Bush survival: Aussie family found alive after 10 days missing in national park

Bush survival: Aussie family found alive after 10 days missing in national park
Extreme weather conditions helped a Brisbane dad and his two little sons to survive after spending 10 days in a densely-forested area of a national park. The trio managed to hold out in a bogged car with little to eat and were rescued quite by chance.

Their adventure began December 11 when Steven Van Lonkhuyzen took a wrong turn during a 1,700km journey north from Brisbane to Cairns in the state of Queensland and got his four-wheel-drive vehicle bogged in mud. The father had planned to use an inland route, so he and sons Timothy, 5, and Ethan, 7, were due to arrive in Cairns on December 15.

The boys’ mother raised the alarm when the trio didn't arrive at a friend's home in Cairns and didn't get in touch. There is barely any cellphone reception in the Exhibition National Park, so they simply couldn't contact anybody.

The forest where they got lost is out of mobile phone reception range, only accessible by satellite phone. Police had conducted searches over several hundred thousand square kilometers, but to no avail.

Meanwhile, the unlucky travelers were running out of food, and the 37-year-old father had to carefully ration what was left among the boys. They managed to keep afloat with almost nothing to eat for a week, collecting rainwater in a plastic container.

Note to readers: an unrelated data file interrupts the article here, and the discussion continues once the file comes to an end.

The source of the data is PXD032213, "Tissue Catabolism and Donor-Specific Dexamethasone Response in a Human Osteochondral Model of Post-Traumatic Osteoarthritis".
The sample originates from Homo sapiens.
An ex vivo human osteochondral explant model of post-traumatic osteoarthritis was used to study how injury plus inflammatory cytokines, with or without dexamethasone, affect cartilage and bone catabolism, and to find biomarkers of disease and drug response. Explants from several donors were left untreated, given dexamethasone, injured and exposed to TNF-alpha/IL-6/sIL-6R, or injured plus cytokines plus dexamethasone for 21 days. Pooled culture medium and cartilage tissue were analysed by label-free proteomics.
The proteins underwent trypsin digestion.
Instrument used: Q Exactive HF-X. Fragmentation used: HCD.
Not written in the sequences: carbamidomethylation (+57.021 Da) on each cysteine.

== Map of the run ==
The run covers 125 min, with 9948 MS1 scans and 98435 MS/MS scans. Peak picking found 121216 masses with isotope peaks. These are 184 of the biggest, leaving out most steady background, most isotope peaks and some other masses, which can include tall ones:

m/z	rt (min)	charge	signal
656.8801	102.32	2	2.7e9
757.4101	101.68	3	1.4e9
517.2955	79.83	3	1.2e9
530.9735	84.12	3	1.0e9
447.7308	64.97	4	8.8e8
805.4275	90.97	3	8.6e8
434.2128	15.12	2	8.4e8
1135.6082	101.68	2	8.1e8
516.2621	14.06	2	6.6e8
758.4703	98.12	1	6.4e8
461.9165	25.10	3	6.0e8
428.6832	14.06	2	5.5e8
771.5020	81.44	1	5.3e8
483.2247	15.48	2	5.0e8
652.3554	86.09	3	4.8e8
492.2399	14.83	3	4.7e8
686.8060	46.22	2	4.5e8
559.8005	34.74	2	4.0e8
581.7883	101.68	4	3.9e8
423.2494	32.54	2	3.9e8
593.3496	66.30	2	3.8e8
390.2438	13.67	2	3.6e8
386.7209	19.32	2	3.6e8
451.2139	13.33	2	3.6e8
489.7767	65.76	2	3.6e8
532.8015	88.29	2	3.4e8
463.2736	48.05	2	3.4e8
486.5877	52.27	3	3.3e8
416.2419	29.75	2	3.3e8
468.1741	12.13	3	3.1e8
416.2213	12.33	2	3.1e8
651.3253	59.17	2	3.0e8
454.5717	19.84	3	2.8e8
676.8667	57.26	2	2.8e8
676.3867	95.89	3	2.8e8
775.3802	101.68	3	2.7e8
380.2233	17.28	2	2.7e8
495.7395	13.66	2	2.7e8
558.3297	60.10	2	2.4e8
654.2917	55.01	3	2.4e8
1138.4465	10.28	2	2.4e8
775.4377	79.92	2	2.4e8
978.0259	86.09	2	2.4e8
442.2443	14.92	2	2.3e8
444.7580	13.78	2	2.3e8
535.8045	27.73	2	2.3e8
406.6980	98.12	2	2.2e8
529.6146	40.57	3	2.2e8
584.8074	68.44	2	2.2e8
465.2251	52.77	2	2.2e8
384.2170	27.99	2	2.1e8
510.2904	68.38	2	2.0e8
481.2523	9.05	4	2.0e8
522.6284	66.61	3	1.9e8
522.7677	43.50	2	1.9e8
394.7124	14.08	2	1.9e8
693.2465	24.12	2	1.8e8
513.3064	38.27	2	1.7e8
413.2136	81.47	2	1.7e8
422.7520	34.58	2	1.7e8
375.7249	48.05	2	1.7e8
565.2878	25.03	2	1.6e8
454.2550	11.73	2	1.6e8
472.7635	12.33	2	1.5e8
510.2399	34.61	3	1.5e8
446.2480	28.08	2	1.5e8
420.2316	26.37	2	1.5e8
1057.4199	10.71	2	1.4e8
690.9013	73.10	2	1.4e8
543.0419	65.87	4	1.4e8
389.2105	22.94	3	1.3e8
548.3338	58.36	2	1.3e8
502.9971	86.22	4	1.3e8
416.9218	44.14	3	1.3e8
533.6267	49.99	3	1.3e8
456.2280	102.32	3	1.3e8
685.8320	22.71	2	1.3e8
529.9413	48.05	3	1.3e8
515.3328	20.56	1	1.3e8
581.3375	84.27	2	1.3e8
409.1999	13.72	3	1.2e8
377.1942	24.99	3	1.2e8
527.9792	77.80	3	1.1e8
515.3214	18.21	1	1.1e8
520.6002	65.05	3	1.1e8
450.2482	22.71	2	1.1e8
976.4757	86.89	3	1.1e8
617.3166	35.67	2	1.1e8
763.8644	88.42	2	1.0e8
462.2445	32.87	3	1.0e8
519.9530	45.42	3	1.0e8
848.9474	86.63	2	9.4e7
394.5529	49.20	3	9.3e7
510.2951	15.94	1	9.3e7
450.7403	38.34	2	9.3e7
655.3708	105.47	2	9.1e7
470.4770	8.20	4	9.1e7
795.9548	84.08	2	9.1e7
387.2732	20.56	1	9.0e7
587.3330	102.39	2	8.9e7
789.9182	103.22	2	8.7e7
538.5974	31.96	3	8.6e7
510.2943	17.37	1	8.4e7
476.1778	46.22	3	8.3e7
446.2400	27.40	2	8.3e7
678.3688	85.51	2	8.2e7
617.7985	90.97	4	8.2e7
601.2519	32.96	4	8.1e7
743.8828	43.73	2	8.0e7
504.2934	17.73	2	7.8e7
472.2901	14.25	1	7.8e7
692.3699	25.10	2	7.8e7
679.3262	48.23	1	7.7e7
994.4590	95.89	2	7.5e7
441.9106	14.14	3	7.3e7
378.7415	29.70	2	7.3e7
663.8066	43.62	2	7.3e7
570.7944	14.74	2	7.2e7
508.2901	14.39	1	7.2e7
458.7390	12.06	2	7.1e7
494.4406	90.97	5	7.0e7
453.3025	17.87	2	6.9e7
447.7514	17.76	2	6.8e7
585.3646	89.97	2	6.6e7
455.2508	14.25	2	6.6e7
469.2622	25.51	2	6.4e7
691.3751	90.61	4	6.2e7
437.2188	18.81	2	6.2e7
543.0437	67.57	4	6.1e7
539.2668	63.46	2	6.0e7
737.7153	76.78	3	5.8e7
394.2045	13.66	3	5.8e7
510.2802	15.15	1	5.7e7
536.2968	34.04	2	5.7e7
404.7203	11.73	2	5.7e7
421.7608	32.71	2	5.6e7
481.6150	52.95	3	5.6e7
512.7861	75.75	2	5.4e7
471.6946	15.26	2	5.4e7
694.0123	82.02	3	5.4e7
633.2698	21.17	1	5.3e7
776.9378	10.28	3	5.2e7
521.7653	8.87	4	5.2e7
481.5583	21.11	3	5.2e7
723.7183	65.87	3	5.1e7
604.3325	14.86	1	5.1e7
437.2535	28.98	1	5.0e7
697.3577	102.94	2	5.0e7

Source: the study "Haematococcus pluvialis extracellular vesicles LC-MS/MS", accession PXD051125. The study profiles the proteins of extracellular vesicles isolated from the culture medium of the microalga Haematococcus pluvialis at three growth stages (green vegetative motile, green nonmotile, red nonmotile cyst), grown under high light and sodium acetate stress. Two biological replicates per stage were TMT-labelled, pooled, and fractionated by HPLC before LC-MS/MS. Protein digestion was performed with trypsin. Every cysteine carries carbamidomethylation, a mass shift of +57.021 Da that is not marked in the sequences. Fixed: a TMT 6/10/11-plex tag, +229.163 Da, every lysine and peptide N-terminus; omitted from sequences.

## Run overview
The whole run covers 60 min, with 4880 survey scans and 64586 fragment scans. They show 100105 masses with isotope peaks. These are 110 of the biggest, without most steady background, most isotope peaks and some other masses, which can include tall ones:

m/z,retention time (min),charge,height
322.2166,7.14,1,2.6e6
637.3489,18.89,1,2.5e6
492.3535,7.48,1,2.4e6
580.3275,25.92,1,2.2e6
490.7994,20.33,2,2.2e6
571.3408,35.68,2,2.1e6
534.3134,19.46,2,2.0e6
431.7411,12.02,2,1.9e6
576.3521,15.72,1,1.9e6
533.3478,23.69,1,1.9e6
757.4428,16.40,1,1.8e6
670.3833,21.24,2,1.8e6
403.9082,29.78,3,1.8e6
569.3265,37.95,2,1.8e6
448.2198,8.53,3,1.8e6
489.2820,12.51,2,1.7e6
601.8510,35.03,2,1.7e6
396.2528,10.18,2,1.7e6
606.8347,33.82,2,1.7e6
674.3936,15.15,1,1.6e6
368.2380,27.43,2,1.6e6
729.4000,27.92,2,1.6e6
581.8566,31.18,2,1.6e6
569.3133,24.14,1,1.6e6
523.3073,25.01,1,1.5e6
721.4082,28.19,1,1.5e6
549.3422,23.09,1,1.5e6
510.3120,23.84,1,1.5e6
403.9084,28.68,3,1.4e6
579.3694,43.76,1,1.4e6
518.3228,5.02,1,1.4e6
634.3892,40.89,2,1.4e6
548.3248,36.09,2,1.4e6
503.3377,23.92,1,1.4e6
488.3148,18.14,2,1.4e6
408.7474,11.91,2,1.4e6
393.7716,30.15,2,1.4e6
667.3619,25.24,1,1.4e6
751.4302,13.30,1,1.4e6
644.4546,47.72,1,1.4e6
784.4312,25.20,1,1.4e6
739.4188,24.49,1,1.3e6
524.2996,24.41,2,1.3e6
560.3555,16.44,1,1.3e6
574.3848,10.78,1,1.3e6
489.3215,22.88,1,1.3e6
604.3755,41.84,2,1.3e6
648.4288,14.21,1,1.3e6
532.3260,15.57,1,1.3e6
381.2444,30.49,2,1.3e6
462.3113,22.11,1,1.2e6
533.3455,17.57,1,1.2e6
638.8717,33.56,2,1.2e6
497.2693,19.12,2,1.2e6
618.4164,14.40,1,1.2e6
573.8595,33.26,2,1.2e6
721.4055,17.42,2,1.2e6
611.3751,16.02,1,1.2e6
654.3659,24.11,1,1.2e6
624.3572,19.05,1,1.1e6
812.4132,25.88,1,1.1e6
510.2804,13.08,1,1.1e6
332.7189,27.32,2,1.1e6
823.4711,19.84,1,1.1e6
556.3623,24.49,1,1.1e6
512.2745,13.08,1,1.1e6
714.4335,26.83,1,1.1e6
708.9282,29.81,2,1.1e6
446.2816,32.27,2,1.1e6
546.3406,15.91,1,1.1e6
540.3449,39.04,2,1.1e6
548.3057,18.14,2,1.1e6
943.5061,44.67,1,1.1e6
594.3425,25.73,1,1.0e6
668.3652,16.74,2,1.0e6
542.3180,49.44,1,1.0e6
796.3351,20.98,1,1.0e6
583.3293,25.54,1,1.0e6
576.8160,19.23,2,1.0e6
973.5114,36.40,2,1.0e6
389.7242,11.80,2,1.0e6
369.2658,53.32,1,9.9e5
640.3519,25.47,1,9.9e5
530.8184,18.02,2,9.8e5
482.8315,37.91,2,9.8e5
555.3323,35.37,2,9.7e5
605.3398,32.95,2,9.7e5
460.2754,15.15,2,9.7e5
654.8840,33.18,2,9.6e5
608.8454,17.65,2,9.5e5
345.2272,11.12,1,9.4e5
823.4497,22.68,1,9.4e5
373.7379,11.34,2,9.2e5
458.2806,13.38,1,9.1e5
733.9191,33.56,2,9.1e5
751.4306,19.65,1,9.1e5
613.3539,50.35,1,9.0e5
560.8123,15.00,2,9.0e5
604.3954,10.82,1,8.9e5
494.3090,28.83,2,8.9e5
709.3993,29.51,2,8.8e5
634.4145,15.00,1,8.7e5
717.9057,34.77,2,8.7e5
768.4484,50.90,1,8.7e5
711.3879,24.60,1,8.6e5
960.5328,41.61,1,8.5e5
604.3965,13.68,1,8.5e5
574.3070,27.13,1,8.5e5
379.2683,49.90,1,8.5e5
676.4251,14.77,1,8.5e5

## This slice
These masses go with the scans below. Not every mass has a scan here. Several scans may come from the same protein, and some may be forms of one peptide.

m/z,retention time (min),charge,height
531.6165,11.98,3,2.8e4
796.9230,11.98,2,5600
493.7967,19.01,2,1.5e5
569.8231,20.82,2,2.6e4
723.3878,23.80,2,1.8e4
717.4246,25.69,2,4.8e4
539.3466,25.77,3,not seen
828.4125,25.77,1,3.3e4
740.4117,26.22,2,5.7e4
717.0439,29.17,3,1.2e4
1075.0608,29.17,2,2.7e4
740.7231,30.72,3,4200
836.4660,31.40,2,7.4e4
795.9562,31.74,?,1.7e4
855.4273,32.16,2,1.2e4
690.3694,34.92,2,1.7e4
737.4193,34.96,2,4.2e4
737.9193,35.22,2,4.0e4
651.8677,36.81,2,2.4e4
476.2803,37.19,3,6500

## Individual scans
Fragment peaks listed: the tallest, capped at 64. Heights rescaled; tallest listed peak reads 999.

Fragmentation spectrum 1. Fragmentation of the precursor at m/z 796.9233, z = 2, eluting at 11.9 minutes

Expedition National Park, Queensland (Image from queenslandforeveryone.com.au)

"Luckily it rained," their rescuer, farmer Tom Wagner, told AP. "Otherwise they would have perished."

The national park gets very few visitors at this time of year because of extreme weather conditions – known as ‘the rainy season’. Quite by chance, Wagner had seen Lonkhuyzen's car enter the park a couple days back and later learned about the family's disappearance from media reports.

Steven Van Lonkhuyzen had tried to attract attention by laying out high visibility items around his vehicle and lighting fires. Police later praised him for making the right choice by deciding to stay with his white Mitsubishi Pajero.

The area they were discovered was totally off the beaten path, so no one else had been out there during their ordeal.

Screenshot from Google Maps

"The Tin Hut, if you searched it on Google you wouldn't find it, it's a piece of land normally visited only by cattle. It's black soil country, very soft. Even police officers who are extremely experienced are having trouble getting in there," Queensland Police Detective Acting Superintendent Owen Elloy told the Brisbane Times.

All the three were recovering at the Taroom Hospital Monday morning, the boys reported as being in a stable condition.

"They just need a good feed, a drink and a good night's sleep,"
Elloy said.